Monday, October 11, 2010
Is “selective” government possible?
The United States is in a frenzy these days about taxes. Despite the fact that we have the lowest average tax burden since 1970, many people want to pay fewer taxes, and one of the consequences is that states and counties are no longer providing universal coverage for different services. In response, some might suggest that people could choose to pay for what they want to support. Some might refuse to pay for the military; others may not want to pay for public schools. It is therefore worth considering what a government might look like that has an a la carte menu.
Look no further. A Tennessee man recently watched as his house burned down, right in front of firefighters, and while they ended up putting out the fire once it spread to his neighbor’s house, the fire fighters just watched his house burn. The reason: he hadn’t paid his subscription fee.
His county, it turns out, doesn’t offer fire service, but residents could pay a nearby county $75 for fire protection. He didn’t. He neighbor did. When the fire started, his neighbor’s house was saved, his wasn’t, and despite his offer during the blaze to pay any amount of money, the fire department refused.
There are a whole host of philosophical questions that arise here. First and most obviously: was the fire department morally correct in refusing? Some might say they weren’t since a person’s house was at stake – why not make an exception, and why not charge him afterward? Others might retort that the homeowner is a consenting adult, and if the firefighters made an exception in his case, no one would pay the fee, and everyone would expect coverage anyway. On the one hand, fire departments could make a killing charging for their services when they are most necessary… say $7500 instead of $75. On the other hand, this might be considered gouging. Is this exploitation or just capitalism at its finest?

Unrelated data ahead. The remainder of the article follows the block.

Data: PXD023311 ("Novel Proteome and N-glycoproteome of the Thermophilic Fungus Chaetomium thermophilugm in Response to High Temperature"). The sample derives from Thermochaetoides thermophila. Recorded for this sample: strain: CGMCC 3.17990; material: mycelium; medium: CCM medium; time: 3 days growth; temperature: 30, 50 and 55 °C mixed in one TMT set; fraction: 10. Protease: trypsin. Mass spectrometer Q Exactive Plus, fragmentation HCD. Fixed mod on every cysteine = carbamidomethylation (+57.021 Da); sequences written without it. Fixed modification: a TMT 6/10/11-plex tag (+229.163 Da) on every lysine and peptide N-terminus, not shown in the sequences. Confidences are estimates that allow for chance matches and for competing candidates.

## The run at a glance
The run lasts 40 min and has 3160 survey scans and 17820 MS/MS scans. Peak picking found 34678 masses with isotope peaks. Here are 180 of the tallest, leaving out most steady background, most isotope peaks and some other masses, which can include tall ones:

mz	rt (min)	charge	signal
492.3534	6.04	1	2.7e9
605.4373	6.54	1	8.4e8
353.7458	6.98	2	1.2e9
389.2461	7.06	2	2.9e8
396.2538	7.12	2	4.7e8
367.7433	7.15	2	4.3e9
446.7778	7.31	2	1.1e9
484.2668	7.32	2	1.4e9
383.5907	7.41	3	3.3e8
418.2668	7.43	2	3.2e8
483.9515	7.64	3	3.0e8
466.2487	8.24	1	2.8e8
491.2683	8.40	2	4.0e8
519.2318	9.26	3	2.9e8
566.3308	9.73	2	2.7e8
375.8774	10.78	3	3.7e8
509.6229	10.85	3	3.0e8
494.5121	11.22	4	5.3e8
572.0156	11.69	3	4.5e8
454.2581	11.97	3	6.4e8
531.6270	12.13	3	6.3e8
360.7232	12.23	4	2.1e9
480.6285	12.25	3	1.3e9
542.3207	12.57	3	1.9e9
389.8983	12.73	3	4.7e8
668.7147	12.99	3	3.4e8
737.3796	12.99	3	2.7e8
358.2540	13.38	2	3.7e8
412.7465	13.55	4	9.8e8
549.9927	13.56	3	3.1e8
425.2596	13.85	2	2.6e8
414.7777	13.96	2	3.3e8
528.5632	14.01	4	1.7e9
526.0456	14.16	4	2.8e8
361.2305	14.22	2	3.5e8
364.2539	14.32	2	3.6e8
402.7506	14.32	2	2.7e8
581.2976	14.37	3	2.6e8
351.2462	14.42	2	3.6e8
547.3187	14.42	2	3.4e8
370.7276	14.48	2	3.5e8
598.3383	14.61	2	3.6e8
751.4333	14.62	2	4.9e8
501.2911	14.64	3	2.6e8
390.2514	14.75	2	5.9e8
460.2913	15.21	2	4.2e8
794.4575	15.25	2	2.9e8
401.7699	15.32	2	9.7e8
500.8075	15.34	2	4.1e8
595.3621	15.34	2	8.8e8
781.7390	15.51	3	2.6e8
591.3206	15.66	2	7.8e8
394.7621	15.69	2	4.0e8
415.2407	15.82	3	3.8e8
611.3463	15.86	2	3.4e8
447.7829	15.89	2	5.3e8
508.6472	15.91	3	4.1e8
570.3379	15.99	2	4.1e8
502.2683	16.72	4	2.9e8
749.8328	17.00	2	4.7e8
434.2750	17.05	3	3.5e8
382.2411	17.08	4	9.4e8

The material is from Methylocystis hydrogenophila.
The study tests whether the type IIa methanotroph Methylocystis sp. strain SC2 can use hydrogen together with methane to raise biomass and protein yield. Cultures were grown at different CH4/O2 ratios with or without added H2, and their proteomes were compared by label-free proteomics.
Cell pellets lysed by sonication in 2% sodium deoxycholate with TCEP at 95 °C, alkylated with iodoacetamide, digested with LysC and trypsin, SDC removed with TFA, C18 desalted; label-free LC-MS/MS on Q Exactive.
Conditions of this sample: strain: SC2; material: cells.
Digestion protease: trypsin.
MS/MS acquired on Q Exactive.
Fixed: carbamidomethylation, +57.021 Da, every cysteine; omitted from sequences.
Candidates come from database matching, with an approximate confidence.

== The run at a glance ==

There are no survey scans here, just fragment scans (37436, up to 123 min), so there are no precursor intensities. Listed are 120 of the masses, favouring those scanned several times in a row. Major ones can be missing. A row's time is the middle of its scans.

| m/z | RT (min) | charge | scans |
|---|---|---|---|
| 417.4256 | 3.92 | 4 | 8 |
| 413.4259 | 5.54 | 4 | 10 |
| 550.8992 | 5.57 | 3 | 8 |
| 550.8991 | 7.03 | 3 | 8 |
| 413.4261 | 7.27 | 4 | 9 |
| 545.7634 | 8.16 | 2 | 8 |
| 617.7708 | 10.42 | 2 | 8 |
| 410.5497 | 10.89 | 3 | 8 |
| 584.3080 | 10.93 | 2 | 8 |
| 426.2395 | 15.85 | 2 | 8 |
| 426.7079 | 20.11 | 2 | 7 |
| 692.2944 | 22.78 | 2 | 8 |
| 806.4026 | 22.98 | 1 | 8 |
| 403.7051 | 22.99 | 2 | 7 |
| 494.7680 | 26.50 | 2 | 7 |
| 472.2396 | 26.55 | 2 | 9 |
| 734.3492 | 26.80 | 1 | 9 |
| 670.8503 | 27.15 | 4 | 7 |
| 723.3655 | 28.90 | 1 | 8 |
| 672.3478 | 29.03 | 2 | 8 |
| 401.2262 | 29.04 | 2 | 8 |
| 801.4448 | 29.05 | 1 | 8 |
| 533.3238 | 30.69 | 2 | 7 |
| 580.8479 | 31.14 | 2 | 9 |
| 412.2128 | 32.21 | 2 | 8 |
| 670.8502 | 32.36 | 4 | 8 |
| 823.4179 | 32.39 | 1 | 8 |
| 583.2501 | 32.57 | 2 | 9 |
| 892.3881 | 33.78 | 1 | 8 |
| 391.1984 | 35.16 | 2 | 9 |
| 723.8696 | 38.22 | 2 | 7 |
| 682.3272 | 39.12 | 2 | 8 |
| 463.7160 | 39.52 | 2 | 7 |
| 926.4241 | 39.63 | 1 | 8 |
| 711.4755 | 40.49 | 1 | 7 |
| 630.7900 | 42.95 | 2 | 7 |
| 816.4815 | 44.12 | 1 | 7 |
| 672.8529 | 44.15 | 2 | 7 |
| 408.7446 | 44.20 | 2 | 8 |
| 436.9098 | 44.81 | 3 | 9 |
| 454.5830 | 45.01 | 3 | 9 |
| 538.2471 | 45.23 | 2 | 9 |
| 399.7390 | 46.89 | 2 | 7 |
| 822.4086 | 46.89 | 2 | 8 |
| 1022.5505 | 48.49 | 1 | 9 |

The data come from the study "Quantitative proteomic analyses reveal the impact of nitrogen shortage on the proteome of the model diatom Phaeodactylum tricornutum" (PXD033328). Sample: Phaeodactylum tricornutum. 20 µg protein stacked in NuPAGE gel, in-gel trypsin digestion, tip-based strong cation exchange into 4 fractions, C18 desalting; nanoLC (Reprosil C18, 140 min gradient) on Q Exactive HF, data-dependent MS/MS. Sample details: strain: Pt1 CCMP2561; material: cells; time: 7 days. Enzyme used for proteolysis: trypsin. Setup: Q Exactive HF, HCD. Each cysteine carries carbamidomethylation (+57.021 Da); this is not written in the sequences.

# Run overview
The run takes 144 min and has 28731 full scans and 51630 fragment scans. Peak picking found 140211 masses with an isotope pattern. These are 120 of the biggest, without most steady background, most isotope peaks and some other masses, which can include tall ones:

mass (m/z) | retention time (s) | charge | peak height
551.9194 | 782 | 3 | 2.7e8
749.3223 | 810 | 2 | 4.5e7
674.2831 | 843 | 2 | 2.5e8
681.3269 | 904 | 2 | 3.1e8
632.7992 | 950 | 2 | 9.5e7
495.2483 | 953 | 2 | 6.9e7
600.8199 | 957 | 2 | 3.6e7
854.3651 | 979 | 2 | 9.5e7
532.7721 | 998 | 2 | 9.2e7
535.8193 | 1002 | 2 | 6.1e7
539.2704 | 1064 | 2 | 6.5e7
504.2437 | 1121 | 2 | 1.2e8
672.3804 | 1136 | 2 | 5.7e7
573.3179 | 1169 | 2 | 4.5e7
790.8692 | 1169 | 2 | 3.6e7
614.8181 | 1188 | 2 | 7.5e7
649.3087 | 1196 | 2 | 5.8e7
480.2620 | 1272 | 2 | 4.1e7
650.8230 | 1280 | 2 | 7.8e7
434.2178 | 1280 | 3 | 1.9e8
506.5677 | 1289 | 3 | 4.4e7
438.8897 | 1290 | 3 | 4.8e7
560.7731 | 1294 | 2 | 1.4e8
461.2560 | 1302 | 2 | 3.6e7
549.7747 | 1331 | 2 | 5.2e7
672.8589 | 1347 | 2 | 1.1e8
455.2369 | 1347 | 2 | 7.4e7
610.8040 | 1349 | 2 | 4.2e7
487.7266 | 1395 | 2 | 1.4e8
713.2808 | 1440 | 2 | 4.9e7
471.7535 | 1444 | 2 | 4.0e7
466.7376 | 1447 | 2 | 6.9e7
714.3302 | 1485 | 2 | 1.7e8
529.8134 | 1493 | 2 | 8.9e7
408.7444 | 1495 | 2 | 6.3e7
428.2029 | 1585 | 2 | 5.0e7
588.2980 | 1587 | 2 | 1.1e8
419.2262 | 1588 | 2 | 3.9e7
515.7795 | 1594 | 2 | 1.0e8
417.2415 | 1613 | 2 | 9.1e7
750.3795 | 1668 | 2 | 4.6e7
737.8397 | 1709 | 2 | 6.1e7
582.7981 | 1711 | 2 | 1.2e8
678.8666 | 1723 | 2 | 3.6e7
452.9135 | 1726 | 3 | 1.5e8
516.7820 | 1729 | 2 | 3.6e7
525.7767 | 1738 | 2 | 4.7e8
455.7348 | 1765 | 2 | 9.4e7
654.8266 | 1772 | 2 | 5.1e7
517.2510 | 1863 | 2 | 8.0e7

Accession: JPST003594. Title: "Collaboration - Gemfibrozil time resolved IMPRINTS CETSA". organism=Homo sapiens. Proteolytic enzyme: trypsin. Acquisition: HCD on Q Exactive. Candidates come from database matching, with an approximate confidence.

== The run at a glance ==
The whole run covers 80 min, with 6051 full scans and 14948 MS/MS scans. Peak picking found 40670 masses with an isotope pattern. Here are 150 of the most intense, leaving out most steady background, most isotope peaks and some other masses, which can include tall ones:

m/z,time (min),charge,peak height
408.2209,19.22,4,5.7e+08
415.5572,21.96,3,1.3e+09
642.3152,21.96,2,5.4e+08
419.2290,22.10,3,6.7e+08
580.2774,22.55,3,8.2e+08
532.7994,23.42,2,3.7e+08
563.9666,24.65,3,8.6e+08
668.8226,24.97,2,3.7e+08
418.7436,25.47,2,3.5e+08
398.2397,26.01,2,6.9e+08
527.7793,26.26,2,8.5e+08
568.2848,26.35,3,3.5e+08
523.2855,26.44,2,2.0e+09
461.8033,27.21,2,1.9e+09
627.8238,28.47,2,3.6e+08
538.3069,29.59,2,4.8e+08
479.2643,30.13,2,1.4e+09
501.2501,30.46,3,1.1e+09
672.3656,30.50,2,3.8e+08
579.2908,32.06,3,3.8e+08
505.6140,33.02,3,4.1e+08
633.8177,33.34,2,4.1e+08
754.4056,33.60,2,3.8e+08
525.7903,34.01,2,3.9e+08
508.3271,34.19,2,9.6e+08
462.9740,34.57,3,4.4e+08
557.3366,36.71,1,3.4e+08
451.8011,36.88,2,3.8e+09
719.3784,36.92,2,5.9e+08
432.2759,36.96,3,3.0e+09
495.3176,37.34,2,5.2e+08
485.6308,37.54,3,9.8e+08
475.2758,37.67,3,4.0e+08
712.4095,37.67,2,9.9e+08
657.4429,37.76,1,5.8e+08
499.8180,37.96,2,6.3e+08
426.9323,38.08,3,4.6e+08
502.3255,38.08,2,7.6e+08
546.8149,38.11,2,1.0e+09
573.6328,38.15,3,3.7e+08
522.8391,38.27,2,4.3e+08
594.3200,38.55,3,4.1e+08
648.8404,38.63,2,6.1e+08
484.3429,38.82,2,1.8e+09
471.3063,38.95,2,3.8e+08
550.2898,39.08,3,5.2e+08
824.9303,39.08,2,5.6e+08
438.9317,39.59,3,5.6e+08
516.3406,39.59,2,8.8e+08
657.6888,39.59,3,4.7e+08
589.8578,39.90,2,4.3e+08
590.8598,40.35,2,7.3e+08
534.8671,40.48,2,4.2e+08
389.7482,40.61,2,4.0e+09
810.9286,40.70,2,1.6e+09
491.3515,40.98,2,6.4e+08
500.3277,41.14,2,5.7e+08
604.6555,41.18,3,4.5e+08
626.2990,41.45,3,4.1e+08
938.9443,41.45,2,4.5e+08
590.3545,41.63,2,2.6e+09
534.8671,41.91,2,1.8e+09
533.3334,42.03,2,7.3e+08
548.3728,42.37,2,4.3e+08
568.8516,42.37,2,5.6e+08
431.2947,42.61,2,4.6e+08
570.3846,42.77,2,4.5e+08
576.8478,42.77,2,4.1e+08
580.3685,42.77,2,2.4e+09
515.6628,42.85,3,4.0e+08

For me, the more interesting question, however, is the very nature of a la carte governance. John Rawls famously wrote that part of what it means to live in a community is to “share one another’s fate.” Is this shared fate possible if each person has different coverage? Additionally, a la carte governance means, as usual, that the wealthier citizens have more chance of comprehensive coverage than the poorer. This seems like a recipe for factionalism and injustice. (It is also how the world actually is, so, some would ask if this scenario is meaningfully different than the world as it is.)
On the other hand, there are a multiplicity of government services that are voluntary right now – we in North Dakota can choose whether or not to have federal flood insurance – and saving this money may actually help the poor. It’s all a matter of risk, one might say, no different than the millions of Americans who choose not to have health insurance. (As with the health insurance, some might object that the benefit to the poor is short term, but in the long run, it’s more harmful.)
So, the question before us is whether justice is possible in a world of different governmental coverage and whether managing risk and saving money are suitable alternatives to forcing tax payers to pay for something they might not want. Finally, should freedom to choose trump mandatory tax laws? As always, I’m curious as to your opinions.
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